3- WHEN U PASSING THROUGH U FOLLOW THE GATE OF DEATH AND WHEN IT ENDS U ARRIVED TO PLACE OF GOD

Posted by .(JavaScript must be enabled to view this email address) on 18 Jan 05 at 04:55 PM
8

What is the significance of Frank being a bunny?

Posted by .(JavaScript must be enabled to view this email address) on 27 Jan 05 at 02:22 PM
9

I’ve seen Donnie like 4 or 5 times, both the extended and the original. And I’ve watched the directors commentary (on the original). To hear the commentary is really interesting, ‘cause he Kelly actually tries to explain what the film is - and I’d never caught on to his explanation. Does that make Donnie Darko a bad movie? Not in my opinion.

Donnie Darko is a terrific mood-piece to me. I may not understand the movie completely, but I really enjoy it and it’s an exhillarating ride. What more can you ask for? (Okay, a lot more, but as entertainment goes, Donnie is up there with the best.)

Posted by .(JavaScript must be enabled to view this email address) on 25 Mar 05 at 10:13 AM
10

Like most people who watch DD, I tried to work out what was going on rationally, and always there was something that didn’t fit. I gave up in the end and assumed that the writer wanted to just mess with people’s minds. But now, the explanation which satisfies me the most is that the whole thing is just a dream. Okay, bear with me…

Donnie is mentally ill, lets say some form of depression. He decides to take his own life; an overdose before he goes to bed. As he lays there, he justifies his actions by coming up with the story that we watch.

I’ve almost been in that position myself. Everyone is saying “things will get better”, and “something might happen tomorrow which could change your life entirely”, and “if you kill yourself, it will harm your family”.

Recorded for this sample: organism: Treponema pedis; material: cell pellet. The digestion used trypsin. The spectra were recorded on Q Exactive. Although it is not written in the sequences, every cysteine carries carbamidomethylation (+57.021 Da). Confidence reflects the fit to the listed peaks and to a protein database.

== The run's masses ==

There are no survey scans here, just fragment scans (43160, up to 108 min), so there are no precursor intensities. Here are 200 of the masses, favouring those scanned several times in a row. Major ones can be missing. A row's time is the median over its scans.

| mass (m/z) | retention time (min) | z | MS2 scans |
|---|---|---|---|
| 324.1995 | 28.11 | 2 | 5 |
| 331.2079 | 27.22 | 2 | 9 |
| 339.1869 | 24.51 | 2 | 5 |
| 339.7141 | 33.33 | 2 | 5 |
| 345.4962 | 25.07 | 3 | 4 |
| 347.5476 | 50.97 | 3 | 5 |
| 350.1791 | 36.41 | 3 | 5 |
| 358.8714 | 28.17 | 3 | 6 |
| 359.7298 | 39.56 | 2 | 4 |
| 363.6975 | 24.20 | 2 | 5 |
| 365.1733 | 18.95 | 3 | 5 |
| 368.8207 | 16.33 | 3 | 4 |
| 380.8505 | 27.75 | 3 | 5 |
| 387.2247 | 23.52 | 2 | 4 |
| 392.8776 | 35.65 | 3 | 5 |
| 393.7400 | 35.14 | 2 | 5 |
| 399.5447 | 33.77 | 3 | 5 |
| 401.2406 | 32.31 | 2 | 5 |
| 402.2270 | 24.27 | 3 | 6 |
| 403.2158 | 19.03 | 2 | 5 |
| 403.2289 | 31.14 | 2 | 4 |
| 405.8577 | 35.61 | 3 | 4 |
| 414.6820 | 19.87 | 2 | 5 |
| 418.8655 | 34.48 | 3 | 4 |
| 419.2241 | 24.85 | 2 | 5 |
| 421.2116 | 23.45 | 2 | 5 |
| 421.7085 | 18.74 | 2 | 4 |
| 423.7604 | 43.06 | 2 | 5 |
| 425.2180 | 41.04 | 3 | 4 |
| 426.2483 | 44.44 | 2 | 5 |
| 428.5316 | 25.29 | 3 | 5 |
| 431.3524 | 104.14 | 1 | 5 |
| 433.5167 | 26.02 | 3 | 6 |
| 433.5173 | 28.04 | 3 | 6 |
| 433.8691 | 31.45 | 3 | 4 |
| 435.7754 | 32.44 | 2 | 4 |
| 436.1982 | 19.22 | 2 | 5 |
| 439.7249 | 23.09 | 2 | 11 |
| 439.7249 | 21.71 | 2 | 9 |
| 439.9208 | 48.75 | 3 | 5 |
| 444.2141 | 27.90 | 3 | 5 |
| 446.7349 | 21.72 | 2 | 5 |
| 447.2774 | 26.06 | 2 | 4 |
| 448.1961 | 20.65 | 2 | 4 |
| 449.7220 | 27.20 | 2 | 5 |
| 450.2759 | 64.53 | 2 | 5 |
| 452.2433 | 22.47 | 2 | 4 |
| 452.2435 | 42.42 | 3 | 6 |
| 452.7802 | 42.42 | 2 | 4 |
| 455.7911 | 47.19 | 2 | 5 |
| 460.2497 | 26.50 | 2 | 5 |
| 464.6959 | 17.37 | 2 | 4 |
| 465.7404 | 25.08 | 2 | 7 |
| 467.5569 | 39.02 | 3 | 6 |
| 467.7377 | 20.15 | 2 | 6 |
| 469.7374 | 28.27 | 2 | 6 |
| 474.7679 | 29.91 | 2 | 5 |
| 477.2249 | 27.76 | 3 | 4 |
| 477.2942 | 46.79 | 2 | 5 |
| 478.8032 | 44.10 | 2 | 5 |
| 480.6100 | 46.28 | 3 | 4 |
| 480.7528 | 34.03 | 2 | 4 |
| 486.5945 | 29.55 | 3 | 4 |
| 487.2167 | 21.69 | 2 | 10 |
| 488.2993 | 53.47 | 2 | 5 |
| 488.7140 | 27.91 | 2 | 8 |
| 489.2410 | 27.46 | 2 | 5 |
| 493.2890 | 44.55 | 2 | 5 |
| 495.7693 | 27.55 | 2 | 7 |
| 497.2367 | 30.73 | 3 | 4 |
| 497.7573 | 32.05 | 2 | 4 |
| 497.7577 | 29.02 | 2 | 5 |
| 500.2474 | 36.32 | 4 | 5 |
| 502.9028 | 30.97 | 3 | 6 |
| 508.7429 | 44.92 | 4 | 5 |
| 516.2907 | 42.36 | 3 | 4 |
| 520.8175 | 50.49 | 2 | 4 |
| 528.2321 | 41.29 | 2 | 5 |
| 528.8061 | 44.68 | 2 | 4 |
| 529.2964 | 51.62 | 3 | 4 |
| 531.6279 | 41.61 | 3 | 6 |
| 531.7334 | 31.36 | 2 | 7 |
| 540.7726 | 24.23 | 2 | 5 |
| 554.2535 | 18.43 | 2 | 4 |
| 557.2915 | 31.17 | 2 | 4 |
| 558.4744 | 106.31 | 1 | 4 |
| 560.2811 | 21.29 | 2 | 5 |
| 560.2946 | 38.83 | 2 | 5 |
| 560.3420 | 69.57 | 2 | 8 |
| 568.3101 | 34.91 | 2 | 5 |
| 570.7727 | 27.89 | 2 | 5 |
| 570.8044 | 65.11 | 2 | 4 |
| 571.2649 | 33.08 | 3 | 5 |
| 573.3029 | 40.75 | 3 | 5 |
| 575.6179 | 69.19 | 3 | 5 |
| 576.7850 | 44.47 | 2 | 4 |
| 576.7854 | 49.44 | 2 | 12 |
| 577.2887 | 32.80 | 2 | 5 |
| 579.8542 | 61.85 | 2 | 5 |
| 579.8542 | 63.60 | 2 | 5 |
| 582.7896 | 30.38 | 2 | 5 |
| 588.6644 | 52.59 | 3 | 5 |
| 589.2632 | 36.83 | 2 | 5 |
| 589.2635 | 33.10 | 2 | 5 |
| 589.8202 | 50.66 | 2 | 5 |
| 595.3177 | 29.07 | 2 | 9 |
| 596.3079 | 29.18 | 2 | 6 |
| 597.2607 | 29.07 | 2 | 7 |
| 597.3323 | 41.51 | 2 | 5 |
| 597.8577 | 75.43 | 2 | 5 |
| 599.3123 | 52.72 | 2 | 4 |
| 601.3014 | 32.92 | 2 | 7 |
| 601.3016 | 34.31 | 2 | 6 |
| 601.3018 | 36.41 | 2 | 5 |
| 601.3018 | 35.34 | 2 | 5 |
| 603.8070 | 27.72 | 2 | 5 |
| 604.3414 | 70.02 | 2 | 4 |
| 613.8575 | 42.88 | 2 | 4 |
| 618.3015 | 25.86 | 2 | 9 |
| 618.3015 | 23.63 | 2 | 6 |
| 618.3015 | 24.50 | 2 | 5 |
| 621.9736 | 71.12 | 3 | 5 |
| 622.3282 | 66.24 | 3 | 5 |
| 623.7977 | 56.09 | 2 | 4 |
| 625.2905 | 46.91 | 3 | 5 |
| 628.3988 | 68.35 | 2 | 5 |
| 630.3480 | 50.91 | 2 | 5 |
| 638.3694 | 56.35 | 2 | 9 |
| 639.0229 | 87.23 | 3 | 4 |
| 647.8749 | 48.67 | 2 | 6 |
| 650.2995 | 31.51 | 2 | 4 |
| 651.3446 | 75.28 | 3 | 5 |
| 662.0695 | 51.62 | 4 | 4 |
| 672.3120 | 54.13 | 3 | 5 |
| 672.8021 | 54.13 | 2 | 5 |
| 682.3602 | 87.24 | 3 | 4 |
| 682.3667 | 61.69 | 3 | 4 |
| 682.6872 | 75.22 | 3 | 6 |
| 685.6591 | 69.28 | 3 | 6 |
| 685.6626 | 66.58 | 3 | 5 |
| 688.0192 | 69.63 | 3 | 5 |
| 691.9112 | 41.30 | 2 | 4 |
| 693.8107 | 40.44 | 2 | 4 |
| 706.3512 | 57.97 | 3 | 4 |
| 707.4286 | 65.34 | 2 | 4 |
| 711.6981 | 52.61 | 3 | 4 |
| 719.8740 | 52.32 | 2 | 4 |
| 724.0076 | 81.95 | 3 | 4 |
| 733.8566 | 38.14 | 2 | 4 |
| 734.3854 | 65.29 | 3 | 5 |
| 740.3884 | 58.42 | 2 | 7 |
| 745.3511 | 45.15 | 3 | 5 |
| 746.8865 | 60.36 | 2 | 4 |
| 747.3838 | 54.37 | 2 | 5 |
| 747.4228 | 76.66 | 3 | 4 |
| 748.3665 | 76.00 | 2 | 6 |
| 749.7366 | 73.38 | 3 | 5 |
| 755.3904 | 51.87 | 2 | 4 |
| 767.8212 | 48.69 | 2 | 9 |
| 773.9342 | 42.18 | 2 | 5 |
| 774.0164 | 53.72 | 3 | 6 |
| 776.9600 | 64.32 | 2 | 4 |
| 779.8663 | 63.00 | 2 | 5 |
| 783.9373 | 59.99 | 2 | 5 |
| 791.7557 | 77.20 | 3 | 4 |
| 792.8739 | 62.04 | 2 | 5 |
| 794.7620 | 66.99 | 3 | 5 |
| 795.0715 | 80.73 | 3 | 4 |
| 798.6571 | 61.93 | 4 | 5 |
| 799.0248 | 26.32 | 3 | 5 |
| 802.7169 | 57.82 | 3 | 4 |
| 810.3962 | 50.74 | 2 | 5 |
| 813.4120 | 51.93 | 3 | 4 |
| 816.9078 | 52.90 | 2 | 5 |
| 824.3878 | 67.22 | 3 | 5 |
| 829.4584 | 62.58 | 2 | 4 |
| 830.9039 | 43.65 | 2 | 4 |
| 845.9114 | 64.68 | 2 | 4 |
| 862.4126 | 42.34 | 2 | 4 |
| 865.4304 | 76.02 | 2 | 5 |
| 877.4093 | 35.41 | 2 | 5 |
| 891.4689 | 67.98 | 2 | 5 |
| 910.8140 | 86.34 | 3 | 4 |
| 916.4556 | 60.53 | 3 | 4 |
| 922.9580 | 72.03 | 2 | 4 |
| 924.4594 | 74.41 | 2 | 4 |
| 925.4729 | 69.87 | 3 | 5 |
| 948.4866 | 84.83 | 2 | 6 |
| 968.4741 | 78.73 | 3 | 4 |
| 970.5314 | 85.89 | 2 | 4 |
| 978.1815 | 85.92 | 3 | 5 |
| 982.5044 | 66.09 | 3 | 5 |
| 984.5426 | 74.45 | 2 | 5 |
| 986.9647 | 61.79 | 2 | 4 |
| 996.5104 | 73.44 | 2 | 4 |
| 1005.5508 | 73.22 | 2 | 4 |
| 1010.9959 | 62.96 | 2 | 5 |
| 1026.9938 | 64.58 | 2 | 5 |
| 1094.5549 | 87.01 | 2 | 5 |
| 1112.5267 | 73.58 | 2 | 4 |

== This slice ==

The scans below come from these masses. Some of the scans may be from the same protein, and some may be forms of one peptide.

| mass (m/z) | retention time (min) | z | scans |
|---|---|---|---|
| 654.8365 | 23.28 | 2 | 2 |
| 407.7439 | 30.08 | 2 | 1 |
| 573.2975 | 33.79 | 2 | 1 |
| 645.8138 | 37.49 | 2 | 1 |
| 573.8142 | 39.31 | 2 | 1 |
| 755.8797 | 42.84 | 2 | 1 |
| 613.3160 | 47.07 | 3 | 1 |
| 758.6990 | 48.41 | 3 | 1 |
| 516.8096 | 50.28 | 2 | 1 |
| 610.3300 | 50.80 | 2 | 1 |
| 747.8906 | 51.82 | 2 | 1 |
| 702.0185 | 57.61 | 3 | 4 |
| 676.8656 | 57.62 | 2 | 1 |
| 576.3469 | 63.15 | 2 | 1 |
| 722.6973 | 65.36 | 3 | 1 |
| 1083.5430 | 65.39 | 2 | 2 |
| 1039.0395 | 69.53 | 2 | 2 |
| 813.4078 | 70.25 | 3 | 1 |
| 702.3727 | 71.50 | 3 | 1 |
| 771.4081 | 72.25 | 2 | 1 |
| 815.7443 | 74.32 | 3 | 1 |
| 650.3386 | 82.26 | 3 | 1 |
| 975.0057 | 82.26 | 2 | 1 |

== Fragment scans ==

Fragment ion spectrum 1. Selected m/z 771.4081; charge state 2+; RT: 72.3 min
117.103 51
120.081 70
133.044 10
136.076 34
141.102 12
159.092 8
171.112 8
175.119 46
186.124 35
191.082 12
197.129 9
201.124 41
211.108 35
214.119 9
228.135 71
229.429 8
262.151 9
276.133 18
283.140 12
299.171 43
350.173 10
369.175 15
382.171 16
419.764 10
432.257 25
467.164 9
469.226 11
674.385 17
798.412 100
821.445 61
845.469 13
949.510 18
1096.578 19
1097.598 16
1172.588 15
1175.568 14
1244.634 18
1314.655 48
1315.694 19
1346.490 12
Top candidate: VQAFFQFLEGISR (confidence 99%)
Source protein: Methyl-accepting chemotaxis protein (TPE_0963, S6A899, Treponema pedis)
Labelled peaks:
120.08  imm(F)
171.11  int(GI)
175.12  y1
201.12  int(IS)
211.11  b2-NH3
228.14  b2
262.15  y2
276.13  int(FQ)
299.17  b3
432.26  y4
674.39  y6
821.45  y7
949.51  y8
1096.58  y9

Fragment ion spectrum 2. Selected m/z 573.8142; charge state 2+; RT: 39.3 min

So, he imagines a scenario in which even if he met the girl of his dreams, she and his family would still be better of without him… well, they would be alive. He justifies taking his own life to save others.

The only bit that we see for real is towards the end when he is in bed, laughing quietly to himself. From this perspective, it’s a very empty, sad film. But the saddest thing is that somewhere, right now, someone is seeing their own version of it, just as they breathe their last breath.

Posted by .(JavaScript must be enabled to view this email address) on 16 Aug 05 at 05:26 PM
11

My personal explanation: “Donnie is a young man who experiments sexual pulsions. About that matter, his parents -specially Rose- are naïve at best. The mother prefers Donnie attending therapy more than confronting sexual growth in a chat. She pays another woman -Dr. Thurman- instead. The therapist is friendly and Donnie reveals her some of his fantasies. It’s possible that Donnie is feeling some incestuous impulses to his sister, since he hasn’t had real experience with girls. In Director’s cut Elizabeth asks him about Gretchen while carving a pumpkin and is curious in the Halloween party when Donnie goes upstairs with Gretchen. This may suggest Elizabeth takes some kinda control over Donnie’s sexuality in the same way the matriarch of the family does.